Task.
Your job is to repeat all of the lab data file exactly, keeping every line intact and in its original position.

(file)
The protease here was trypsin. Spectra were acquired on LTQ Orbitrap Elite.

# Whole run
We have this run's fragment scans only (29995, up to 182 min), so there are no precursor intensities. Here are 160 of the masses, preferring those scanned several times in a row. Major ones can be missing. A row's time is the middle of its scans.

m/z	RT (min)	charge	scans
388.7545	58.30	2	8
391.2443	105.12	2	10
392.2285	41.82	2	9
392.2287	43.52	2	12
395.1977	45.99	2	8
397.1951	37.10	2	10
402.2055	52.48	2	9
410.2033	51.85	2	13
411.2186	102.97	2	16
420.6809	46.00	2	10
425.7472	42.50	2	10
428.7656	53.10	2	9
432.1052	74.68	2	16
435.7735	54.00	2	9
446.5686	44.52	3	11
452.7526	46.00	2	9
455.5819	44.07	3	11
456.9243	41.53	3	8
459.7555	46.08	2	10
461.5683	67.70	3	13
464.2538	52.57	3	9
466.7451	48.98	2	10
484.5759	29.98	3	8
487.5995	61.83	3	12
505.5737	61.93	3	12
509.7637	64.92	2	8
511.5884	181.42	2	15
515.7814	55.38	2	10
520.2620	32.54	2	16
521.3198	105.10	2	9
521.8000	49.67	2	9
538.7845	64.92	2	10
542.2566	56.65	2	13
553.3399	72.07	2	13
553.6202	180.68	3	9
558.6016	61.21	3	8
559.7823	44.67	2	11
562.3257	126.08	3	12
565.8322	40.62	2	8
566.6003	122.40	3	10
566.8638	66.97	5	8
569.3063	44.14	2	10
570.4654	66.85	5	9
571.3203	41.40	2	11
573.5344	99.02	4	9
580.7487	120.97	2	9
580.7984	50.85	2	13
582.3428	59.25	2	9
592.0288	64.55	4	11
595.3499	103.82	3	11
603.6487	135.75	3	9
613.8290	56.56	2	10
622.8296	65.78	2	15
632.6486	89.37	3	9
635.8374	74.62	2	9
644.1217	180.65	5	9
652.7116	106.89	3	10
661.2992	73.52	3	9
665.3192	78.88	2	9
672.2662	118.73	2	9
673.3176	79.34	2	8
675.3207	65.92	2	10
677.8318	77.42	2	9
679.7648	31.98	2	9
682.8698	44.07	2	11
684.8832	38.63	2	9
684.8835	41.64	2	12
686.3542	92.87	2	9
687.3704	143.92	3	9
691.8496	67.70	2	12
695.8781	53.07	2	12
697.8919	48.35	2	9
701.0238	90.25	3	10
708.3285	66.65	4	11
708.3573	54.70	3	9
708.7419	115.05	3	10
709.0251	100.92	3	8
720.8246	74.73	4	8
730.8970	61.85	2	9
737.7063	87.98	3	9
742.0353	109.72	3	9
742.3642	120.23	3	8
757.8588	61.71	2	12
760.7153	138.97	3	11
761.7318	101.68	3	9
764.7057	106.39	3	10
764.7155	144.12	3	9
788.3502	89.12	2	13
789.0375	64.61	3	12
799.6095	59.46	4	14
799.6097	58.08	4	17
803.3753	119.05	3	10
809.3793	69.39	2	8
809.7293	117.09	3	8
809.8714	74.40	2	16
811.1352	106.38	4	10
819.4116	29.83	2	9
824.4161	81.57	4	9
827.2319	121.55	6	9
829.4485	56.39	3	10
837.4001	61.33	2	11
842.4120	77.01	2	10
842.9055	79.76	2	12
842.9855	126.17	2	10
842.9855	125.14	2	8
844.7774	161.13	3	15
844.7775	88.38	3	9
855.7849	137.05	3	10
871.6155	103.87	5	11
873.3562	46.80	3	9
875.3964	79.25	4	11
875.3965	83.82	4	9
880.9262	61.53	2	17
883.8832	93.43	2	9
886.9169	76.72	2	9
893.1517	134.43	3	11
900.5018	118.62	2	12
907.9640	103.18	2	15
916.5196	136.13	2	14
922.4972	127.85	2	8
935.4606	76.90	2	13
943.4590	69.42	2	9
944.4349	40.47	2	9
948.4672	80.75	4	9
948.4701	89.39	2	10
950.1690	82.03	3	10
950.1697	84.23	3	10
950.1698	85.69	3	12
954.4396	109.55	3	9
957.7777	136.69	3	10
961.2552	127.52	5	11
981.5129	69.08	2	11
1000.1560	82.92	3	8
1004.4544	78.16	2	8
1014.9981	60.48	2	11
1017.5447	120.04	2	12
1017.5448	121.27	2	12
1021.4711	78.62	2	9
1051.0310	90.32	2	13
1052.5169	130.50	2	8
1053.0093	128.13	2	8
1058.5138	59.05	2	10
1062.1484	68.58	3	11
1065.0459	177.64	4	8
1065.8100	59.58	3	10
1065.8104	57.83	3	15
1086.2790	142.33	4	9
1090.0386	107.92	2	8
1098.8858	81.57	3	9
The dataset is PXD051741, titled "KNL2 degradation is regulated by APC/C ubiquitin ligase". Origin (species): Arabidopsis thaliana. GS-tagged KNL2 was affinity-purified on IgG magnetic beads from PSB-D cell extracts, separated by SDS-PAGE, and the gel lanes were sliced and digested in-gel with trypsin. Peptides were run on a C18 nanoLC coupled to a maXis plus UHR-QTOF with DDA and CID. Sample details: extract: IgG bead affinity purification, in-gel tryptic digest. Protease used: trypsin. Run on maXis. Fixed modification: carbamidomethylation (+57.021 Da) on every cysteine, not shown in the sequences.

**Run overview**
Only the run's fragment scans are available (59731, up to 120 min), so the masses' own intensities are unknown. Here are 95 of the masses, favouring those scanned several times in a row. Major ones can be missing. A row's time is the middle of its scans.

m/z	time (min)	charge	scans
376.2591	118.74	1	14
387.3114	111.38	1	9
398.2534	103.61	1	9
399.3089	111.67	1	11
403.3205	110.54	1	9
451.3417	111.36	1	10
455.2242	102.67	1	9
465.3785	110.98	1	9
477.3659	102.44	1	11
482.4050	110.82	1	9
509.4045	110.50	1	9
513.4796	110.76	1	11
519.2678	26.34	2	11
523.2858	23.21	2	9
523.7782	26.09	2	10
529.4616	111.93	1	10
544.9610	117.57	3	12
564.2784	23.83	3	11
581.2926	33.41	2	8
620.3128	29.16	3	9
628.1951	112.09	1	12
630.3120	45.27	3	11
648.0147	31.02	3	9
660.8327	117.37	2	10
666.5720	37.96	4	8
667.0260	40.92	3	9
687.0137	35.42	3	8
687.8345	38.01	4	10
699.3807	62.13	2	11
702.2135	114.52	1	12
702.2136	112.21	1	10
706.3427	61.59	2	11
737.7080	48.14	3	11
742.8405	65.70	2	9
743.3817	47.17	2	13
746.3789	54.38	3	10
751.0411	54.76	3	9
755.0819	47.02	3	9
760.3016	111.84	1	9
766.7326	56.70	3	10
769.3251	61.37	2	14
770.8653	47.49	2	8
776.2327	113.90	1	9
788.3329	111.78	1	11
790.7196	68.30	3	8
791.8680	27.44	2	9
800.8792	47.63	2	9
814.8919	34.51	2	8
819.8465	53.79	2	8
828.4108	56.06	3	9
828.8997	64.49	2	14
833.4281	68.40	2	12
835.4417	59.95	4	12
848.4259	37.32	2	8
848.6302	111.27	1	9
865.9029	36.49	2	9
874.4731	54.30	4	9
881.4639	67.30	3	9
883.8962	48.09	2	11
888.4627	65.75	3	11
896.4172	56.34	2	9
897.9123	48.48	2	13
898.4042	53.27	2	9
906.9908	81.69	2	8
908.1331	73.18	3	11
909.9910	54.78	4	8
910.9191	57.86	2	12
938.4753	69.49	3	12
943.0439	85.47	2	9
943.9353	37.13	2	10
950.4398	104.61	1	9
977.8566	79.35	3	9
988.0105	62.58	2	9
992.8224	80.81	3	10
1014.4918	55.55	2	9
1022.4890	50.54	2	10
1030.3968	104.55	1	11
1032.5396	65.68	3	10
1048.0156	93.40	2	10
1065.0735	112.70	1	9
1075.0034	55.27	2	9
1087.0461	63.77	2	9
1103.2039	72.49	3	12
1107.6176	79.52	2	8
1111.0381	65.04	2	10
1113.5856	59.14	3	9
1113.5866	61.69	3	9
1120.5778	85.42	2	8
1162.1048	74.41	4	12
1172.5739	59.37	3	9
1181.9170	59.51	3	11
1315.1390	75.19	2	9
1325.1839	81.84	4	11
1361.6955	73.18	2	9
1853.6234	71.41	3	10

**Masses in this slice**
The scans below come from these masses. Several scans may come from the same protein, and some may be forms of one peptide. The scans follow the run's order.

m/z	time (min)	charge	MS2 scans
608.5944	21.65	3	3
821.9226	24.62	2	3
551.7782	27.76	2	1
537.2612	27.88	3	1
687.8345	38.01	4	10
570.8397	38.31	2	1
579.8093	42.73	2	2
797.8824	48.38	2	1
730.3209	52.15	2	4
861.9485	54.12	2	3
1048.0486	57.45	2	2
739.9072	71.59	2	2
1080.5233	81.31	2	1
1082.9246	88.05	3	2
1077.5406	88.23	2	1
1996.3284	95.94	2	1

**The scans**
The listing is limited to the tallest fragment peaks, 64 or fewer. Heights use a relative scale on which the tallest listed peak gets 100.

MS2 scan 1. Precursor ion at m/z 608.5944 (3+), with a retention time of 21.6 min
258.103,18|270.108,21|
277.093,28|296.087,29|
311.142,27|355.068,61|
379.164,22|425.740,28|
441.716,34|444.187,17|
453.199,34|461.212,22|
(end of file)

The protease here was trypsin. Spectra were acquired on LTQ Orbitrap Elite.

# Whole run
We have this run's fragment scans only (29995, up to 182 min), so there are no precursor intensities. Here are 160 of the masses, preferring those scanned several times in a row. Major ones can be missing. A row's time is the middle of its scans.

m/z	RT (min)	charge	scans
388.7545	58.30	2	8
391.2443	105.12	2	10
392.2285	41.82	2	9
392.2287	43.52	2	12
395.1977	45.99	2	8
397.1951	37.10	2	10
402.2055	52.48	2	9
410.2033	51.85	2	13
411.2186	102.97	2	16
420.6809	46.00	2	10
425.7472	42.50	2	10
428.7656	53.10	2	9
432.1052	74.68	2	16
435.7735	54.00	2	9
446.5686	44.52	3	11
452.7526	46.00	2	9
455.5819	44.07	3	11
456.9243	41.53	3	8
459.7555	46.08	2	10
461.5683	67.70	3	13
464.2538	52.57	3	9
466.7451	48.98	2	10
484.5759	29.98	3	8
487.5995	61.83	3	12
505.5737	61.93	3	12
509.7637	64.92	2	8
511.5884	181.42	2	15
515.7814	55.38	2	10
520.2620	32.54	2	16
521.3198	105.10	2	9
521.8000	49.67	2	9
538.7845	64.92	2	10
542.2566	56.65	2	13
553.3399	72.07	2	13
553.6202	180.68	3	9
558.6016	61.21	3	8
559.7823	44.67	2	11
562.3257	126.08	3	12
565.8322	40.62	2	8
566.6003	122.40	3	10
566.8638	66.97	5	8
569.3063	44.14	2	10
570.4654	66.85	5	9
571.3203	41.40	2	11
573.5344	99.02	4	9
580.7487	120.97	2	9
580.7984	50.85	2	13
582.3428	59.25	2	9
592.0288	64.55	4	11
595.3499	103.82	3	11
603.6487	135.75	3	9
613.8290	56.56	2	10
622.8296	65.78	2	15
632.6486	89.37	3	9
635.8374	74.62	2	9
644.1217	180.65	5	9
652.7116	106.89	3	10
661.2992	73.52	3	9
665.3192	78.88	2	9
672.2662	118.73	2	9
673.3176	79.34	2	8
675.3207	65.92	2	10
677.8318	77.42	2	9
679.7648	31.98	2	9
682.8698	44.07	2	11
684.8832	38.63	2	9
684.8835	41.64	2	12
686.3542	92.87	2	9
687.3704	143.92	3	9
691.8496	67.70	2	12
695.8781	53.07	2	12
697.8919	48.35	2	9
701.0238	90.25	3	10
708.3285	66.65	4	11
708.3573	54.70	3	9
708.7419	115.05	3	10
709.0251	100.92	3	8
720.8246	74.73	4	8
730.8970	61.85	2	9
737.7063	87.98	3	9
742.0353	109.72	3	9
742.3642	120.23	3	8
757.8588	61.71	2	12
760.7153	138.97	3	11
761.7318	101.68	3	9
764.7057	106.39	3	10
764.7155	144.12	3	9
788.3502	89.12	2	13
789.0375	64.61	3	12
799.6095	59.46	4	14
799.6097	58.08	4	17
803.3753	119.05	3	10
809.3793	69.39	2	8
809.7293	117.09	3	8
809.8714	74.40	2	16
811.1352	106.38	4	10
819.4116	29.83	2	9
824.4161	81.57	4	9
827.2319	121.55	6	9
829.4485	56.39	3	10
837.4001	61.33	2	11
842.4120	77.01	2	10
842.9055	79.76	2	12
842.9855	126.17	2	10
842.9855	125.14	2	8
844.7774	161.13	3	15
844.7775	88.38	3	9
855.7849	137.05	3	10
871.6155	103.87	5	11
873.3562	46.80	3	9
875.3964	79.25	4	11
875.3965	83.82	4	9
880.9262	61.53	2	17
883.8832	93.43	2	9
886.9169	76.72	2	9
893.1517	134.43	3	11
900.5018	118.62	2	12
907.9640	103.18	2	15
916.5196	136.13	2	14
922.4972	127.85	2	8
935.4606	76.90	2	13
943.4590	69.42	2	9
944.4349	40.47	2	9
948.4672	80.75	4	9
948.4701	89.39	2	10
950.1690	82.03	3	10
950.1697	84.23	3	10
950.1698	85.69	3	12
954.4396	109.55	3	9
957.7777	136.69	3	10
961.2552	127.52	5	11
981.5129	69.08	2	11
1000.1560	82.92	3	8
1004.4544	78.16	2	8
1014.9981	60.48	2	11
1017.5447	120.04	2	12
1017.5448	121.27	2	12
1021.4711	78.62	2	9
1051.0310	90.32	2	13
1052.5169	130.50	2	8
1053.0093	128.13	2	8
1058.5138	59.05	2	10
1062.1484	68.58	3	11
1065.0459	177.64	4	8
1065.8100	59.58	3	10
1065.8104	57.83	3	15
1086.2790	142.33	4	9
1090.0386	107.92	2	8
1098.8858	81.57	3	9
The dataset is PXD051741, titled "KNL2 degradation is regulated by APC/C ubiquitin ligase". Origin (species): Arabidopsis thaliana. GS-tagged KNL2 was affinity-purified on IgG magnetic beads from PSB-D cell extracts, separated by SDS-PAGE, and the gel lanes were sliced and digested in-gel with trypsin. Peptides were run on a C18 nanoLC coupled to a maXis plus UHR-QTOF with DDA and CID. Sample details: extract: IgG bead affinity purification, in-gel tryptic digest. Protease used: trypsin. Run on maXis. Fixed modification: carbamidomethylation (+57.021 Da) on every cysteine, not shown in the sequences.

**Run overview**
Only the run's fragment scans are available (59731, up to 120 min), so the masses' own intensities are unknown. Here are 95 of the masses, favouring those scanned several times in a row. Major ones can be missing. A row's time is the middle of its scans.

m/z	time (min)	charge	scans
376.2591	118.74	1	14
387.3114	111.38	1	9
398.2534	103.61	1	9
399.3089	111.67	1	11
403.3205	110.54	1	9
451.3417	111.36	1	10
455.2242	102.67	1	9
465.3785	110.98	1	9
477.3659	102.44	1	11
482.4050	110.82	1	9
509.4045	110.50	1	9
513.4796	110.76	1	11
519.2678	26.34	2	11
523.2858	23.21	2	9
523.7782	26.09	2	10
529.4616	111.93	1	10
544.9610	117.57	3	12
564.2784	23.83	3	11
581.2926	33.41	2	8
620.3128	29.16	3	9
628.1951	112.09	1	12
630.3120	45.27	3	11
648.0147	31.02	3	9
660.8327	117.37	2	10
666.5720	37.96	4	8
667.0260	40.92	3	9
687.0137	35.42	3	8
687.8345	38.01	4	10
699.3807	62.13	2	11
702.2135	114.52	1	12
702.2136	112.21	1	10
706.3427	61.59	2	11
737.7080	48.14	3	11
742.8405	65.70	2	9
743.3817	47.17	2	13
746.3789	54.38	3	10
751.0411	54.76	3	9
755.0819	47.02	3	9
760.3016	111.84	1	9
766.7326	56.70	3	10
769.3251	61.37	2	14
770.8653	47.49	2	8
776.2327	113.90	1	9
788.3329	111.78	1	11
790.7196	68.30	3	8
791.8680	27.44	2	9
800.8792	47.63	2	9
814.8919	34.51	2	8
819.8465	53.79	2	8
828.4108	56.06	3	9
828.8997	64.49	2	14
833.4281	68.40	2	12
835.4417	59.95	4	12
848.4259	37.32	2	8
848.6302	111.27	1	9
865.9029	36.49	2	9
874.4731	54.30	4	9
881.4639	67.30	3	9
883.8962	48.09	2	11
888.4627	65.75	3	11
896.4172	56.34	2	9
897.9123	48.48	2	13
898.4042	53.27	2	9
906.9908	81.69	2	8
908.1331	73.18	3	11
909.9910	54.78	4	8
910.9191	57.86	2	12
938.4753	69.49	3	12
943.0439	85.47	2	9
943.9353	37.13	2	10
950.4398	104.61	1	9
977.8566	79.35	3	9
988.0105	62.58	2	9
992.8224	80.81	3	10
1014.4918	55.55	2	9
1022.4890	50.54	2	10
1030.3968	104.55	1	11
1032.5396	65.68	3	10
1048.0156	93.40	2	10
1065.0735	112.70	1	9
1075.0034	55.27	2	9
1087.0461	63.77	2	9
1103.2039	72.49	3	12
1107.6176	79.52	2	8
1111.0381	65.04	2	10
1113.5856	59.14	3	9
1113.5866	61.69	3	9
1120.5778	85.42	2	8
1162.1048	74.41	4	12
1172.5739	59.37	3	9
1181.9170	59.51	3	11
1315.1390	75.19	2	9
1325.1839	81.84	4	11
1361.6955	73.18	2	9
1853.6234	71.41	3	10

**Masses in this slice**
The scans below come from these masses. Several scans may come from the same protein, and some may be forms of one peptide. The scans follow the run's order.

m/z	time (min)	charge	MS2 scans
608.5944	21.65	3	3
821.9226	24.62	2	3
551.7782	27.76	2	1
537.2612	27.88	3	1
687.8345	38.01	4	10
570.8397	38.31	2	1
579.8093	42.73	2	2
797.8824	48.38	2	1
730.3209	52.15	2	4
861.9485	54.12	2	3
1048.0486	57.45	2	2
739.9072	71.59	2	2
1080.5233	81.31	2	1
1082.9246	88.05	3	2
1077.5406	88.23	2	1
1996.3284	95.94	2	1

**The scans**
The listing is limited to the tallest fragment peaks, 64 or fewer. Heights use a relative scale on which the tallest listed peak gets 100.

MS2 scan 1. Precursor ion at m/z 608.5944 (3+), with a retention time of 21.6 min
258.103,18|270.108,21|
277.093,28|296.087,29|
311.142,27|355.068,61|
379.164,22|425.740,28|
441.716,34|444.187,17|
453.199,34|461.212,22|